AHEC’S multiply – the sum of its parts16 October 2018
The London Design Festival’s timber pavilion, MultiPly, is an example of a truly successful and innovative collaboration between leading industry and academic partners, writes Mark Milne, technical manager, Construction Scotland Innovation Centre (CSIC)
MultiPly’s story began when David Venables, European director of the American Hardwood Export Council (AHEC) met Peter Wilson, director of Timber Design Initiatives, to discuss the possibility of a pavilion comprising large tulipwood CLT panels. When asked where in the UK might be able to produce these panels, Peter directed David to CSIC’s newly-opened Innovation Factory, where we have the UK’s only CLT vacuum press.
AHEC then appointed Waugh Thistleton Architects and Arup to design the pavilion, and Peter contacted Edinburgh Napier University’s Centre for Offsite Construction and Innovative Structures (COCIS) and the Glenalmond Timber Company to bring in their expertise. The project team was complete.
The tulipwood arrived from the US in June. Glenalmond sorted through it and performed visual grading, defect cutting, finger-jointing, cutting to length and planing, ready for delivery to CSIC.
First we produced some trial panels, followed by test specimens. To determine the CLT’s structural properties, COCIS submitted the sample panels to thorough testing; edgewise and flatwise bending, rolling shear, tension and glue line shear – all specimens performed well.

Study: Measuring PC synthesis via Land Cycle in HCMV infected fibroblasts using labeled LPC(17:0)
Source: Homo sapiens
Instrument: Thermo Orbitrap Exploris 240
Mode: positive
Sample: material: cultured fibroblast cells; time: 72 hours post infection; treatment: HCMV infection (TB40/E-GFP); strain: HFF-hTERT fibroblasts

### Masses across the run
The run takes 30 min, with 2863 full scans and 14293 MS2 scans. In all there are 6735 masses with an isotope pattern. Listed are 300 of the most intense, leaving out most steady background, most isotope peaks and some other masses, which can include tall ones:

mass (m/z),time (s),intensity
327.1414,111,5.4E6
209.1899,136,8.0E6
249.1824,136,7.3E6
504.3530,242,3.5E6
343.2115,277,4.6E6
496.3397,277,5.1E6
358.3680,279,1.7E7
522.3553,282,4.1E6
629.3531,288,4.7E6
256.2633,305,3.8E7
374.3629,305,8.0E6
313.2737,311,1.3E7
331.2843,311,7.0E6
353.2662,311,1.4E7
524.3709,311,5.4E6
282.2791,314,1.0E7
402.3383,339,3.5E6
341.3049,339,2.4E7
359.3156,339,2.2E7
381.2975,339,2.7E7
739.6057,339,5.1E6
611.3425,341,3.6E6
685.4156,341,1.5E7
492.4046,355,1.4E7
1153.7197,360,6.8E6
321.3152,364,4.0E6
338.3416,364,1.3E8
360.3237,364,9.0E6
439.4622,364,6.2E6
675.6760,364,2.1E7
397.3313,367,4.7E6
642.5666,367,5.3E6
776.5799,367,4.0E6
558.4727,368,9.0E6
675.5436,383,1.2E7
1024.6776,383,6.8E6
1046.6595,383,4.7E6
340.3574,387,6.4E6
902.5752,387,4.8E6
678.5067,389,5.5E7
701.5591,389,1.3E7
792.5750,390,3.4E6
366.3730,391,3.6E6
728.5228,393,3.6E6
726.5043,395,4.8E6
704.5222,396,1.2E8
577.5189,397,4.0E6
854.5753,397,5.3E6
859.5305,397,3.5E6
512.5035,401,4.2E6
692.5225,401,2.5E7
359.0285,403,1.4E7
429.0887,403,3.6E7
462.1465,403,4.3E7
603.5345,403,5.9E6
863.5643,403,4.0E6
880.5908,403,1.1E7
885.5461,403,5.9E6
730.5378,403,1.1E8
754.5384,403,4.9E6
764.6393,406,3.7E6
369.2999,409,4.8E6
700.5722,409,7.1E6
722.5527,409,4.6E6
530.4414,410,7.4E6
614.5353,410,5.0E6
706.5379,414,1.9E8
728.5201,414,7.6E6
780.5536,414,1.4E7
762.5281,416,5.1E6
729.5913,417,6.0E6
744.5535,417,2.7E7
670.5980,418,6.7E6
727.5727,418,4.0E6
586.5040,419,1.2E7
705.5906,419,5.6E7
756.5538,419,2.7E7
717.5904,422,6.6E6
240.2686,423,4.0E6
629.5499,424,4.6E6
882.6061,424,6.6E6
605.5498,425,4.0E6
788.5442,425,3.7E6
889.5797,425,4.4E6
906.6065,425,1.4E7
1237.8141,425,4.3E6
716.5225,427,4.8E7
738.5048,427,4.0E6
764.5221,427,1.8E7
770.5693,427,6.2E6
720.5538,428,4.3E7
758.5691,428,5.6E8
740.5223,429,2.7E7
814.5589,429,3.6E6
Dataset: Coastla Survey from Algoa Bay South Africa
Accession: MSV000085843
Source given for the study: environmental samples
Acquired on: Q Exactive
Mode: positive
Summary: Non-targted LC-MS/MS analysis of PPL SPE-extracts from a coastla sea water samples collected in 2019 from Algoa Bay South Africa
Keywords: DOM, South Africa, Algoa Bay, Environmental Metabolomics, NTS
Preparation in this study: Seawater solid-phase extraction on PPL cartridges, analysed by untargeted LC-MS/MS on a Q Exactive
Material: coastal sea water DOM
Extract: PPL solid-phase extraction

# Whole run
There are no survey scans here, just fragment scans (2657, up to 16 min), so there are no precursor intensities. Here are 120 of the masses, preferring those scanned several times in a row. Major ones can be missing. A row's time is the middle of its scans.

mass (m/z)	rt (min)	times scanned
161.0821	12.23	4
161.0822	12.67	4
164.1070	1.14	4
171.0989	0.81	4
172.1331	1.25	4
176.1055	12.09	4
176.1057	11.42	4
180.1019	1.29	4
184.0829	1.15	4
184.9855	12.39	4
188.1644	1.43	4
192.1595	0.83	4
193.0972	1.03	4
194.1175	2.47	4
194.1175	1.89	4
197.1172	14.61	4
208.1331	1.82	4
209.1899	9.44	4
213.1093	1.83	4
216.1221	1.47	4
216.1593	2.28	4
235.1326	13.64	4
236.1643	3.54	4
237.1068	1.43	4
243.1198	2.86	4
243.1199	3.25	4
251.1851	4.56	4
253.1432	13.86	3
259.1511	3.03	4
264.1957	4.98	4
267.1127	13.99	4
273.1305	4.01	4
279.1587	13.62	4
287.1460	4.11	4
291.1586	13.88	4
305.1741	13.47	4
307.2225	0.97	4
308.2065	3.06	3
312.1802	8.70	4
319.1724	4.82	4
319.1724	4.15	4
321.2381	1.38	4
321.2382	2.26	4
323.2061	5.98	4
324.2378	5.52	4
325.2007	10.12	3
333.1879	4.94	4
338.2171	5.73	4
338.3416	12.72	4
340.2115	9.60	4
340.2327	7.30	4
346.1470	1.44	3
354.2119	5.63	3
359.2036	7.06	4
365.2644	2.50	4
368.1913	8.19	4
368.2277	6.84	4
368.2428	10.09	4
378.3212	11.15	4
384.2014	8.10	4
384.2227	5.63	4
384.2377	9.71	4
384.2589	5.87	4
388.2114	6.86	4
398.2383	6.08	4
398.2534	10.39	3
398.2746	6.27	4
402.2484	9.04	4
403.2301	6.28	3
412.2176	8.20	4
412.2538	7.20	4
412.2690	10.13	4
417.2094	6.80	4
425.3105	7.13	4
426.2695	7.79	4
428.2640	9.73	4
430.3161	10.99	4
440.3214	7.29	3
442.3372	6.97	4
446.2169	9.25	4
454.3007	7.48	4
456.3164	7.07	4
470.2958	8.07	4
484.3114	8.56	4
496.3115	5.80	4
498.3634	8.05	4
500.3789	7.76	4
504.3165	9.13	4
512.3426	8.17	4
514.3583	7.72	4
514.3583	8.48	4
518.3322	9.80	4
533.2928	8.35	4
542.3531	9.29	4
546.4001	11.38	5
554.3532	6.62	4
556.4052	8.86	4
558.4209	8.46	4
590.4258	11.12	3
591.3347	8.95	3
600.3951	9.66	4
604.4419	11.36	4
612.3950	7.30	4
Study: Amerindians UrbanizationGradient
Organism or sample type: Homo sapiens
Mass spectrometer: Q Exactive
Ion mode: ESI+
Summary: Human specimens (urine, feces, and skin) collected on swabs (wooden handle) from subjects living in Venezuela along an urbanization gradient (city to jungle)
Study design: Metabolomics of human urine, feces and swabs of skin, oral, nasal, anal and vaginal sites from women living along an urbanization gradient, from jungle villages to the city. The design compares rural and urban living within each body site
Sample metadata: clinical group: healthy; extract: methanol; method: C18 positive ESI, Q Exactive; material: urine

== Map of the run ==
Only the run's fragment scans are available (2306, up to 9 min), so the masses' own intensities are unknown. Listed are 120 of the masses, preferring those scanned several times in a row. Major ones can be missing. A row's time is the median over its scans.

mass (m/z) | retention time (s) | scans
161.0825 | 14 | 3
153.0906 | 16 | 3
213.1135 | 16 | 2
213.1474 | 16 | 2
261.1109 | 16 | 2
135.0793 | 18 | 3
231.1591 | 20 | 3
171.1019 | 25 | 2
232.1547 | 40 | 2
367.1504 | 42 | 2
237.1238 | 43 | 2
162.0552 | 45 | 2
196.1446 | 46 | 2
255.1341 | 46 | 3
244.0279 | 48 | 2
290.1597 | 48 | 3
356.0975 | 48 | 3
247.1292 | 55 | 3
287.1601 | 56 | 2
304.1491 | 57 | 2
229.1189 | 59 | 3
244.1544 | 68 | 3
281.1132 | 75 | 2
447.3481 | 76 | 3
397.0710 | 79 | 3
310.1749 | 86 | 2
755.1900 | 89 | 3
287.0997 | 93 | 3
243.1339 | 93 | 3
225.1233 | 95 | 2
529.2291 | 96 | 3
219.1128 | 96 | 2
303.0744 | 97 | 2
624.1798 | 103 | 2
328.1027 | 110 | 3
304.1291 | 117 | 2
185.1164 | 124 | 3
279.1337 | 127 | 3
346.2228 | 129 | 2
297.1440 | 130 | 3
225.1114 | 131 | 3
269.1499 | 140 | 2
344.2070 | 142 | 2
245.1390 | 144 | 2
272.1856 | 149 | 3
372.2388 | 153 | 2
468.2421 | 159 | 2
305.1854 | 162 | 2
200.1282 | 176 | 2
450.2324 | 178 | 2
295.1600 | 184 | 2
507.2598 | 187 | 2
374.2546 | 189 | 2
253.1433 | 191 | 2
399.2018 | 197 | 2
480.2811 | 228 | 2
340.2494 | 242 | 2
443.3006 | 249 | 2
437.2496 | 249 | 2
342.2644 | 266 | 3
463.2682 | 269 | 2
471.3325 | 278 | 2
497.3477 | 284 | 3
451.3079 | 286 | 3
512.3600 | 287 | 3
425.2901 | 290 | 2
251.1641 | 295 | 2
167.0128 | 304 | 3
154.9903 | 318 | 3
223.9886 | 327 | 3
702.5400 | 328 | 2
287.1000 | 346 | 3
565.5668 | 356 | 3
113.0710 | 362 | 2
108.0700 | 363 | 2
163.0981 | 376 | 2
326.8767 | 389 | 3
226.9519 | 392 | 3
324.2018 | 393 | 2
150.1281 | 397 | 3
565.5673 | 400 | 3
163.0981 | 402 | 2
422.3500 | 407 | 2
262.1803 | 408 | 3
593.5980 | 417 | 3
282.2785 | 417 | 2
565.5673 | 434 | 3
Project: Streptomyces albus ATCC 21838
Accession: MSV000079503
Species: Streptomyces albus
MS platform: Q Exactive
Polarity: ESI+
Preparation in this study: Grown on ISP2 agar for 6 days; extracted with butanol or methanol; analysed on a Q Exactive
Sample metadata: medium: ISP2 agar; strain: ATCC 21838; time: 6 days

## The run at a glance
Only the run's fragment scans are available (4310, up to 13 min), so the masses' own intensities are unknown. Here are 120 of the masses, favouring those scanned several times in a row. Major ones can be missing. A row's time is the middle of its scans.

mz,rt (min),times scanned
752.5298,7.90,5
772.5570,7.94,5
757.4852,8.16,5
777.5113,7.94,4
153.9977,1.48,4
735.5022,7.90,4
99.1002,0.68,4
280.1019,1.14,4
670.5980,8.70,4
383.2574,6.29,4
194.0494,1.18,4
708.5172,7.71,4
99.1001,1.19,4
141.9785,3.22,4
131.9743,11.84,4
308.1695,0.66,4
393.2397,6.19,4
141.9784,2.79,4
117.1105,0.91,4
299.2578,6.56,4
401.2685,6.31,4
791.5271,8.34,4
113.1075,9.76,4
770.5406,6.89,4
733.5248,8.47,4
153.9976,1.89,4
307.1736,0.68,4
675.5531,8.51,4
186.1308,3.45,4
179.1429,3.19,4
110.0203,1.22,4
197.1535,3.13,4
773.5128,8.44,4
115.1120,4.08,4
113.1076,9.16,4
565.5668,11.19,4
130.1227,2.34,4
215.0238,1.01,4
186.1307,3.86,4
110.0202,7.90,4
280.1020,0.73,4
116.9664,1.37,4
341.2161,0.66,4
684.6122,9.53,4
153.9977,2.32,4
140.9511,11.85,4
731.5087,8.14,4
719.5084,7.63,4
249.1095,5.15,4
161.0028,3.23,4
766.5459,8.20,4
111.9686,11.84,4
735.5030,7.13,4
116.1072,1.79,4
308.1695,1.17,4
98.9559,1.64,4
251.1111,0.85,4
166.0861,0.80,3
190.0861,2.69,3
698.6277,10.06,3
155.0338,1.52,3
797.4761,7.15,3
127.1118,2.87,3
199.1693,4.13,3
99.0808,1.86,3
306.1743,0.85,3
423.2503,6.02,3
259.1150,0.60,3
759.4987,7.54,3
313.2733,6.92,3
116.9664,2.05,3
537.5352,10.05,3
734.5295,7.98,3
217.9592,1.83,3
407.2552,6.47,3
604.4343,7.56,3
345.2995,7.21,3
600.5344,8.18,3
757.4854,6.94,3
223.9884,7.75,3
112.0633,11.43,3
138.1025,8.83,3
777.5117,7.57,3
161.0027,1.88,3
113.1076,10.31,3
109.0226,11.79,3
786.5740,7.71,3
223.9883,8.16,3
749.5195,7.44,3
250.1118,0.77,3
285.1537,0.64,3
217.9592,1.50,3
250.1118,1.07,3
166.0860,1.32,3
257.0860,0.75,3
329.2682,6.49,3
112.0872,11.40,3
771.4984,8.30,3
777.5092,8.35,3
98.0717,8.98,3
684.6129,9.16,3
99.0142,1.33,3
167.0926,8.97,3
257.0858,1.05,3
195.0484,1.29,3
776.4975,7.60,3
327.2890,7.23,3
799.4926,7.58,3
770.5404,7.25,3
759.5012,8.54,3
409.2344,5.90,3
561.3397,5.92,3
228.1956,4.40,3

In July the four-week manufacturing programme began to produce all 111 panels – a mix of 60mm thick (3 ply) and 100mm thick (5 ply) structural and nonstructural panels. The first step was to apply primer to all lamellae and sort them into stacks for each panel. The first layer was then laid up in the vacuum press and adhesive applied. Subsequent layers were then laid up perpendicularly to the preceding layer and adhesive applied between each.
Hydraulic rams were applied to remove gaps from layers, the vacuum sheet brought over and clamped to encapsulate the panels in the press, and the vacuum applied. After the allotted time, they were removed using our overhead gantry crane and left to cure on the shop floor, before being sanded and lacquered, then wrapped ready for delivery to specialist makers Stage One, the company that would assemble MultiPly.
The finished panels look beautiful – the colour variation and contrast between the layers and lamellae is striking. Working through the entire manufacturing process of CLT, particularly using hardwood for a product that more commonly uses softwood has provided us with invaluable experience, which is directly transferable to similar projects. We have also formed a strong team of partners for future collaborations.
Given the ever-increasing demand of solid laminate timber systems in the UK, MultiPly has allowed us to demonstrate the manufacturing process, structural characteristics, flexibility, environmental credentials, visual impact and consistency of solid timber laminate systems such as CLT, and the benefits of modular construction. The pavilion has been designed to be dismantled and re-assembled, which also introduces concepts of circular economy usage. The panels are a manageable size, extremely thin, and compatible with current offsite modular housebuilding proportions, opening up new possibilities there.
The project also demonstrates CSIC’s capability and further cements our position, in collaboration with academic and industry partners, to facilitate innovation and R&D activity in construction.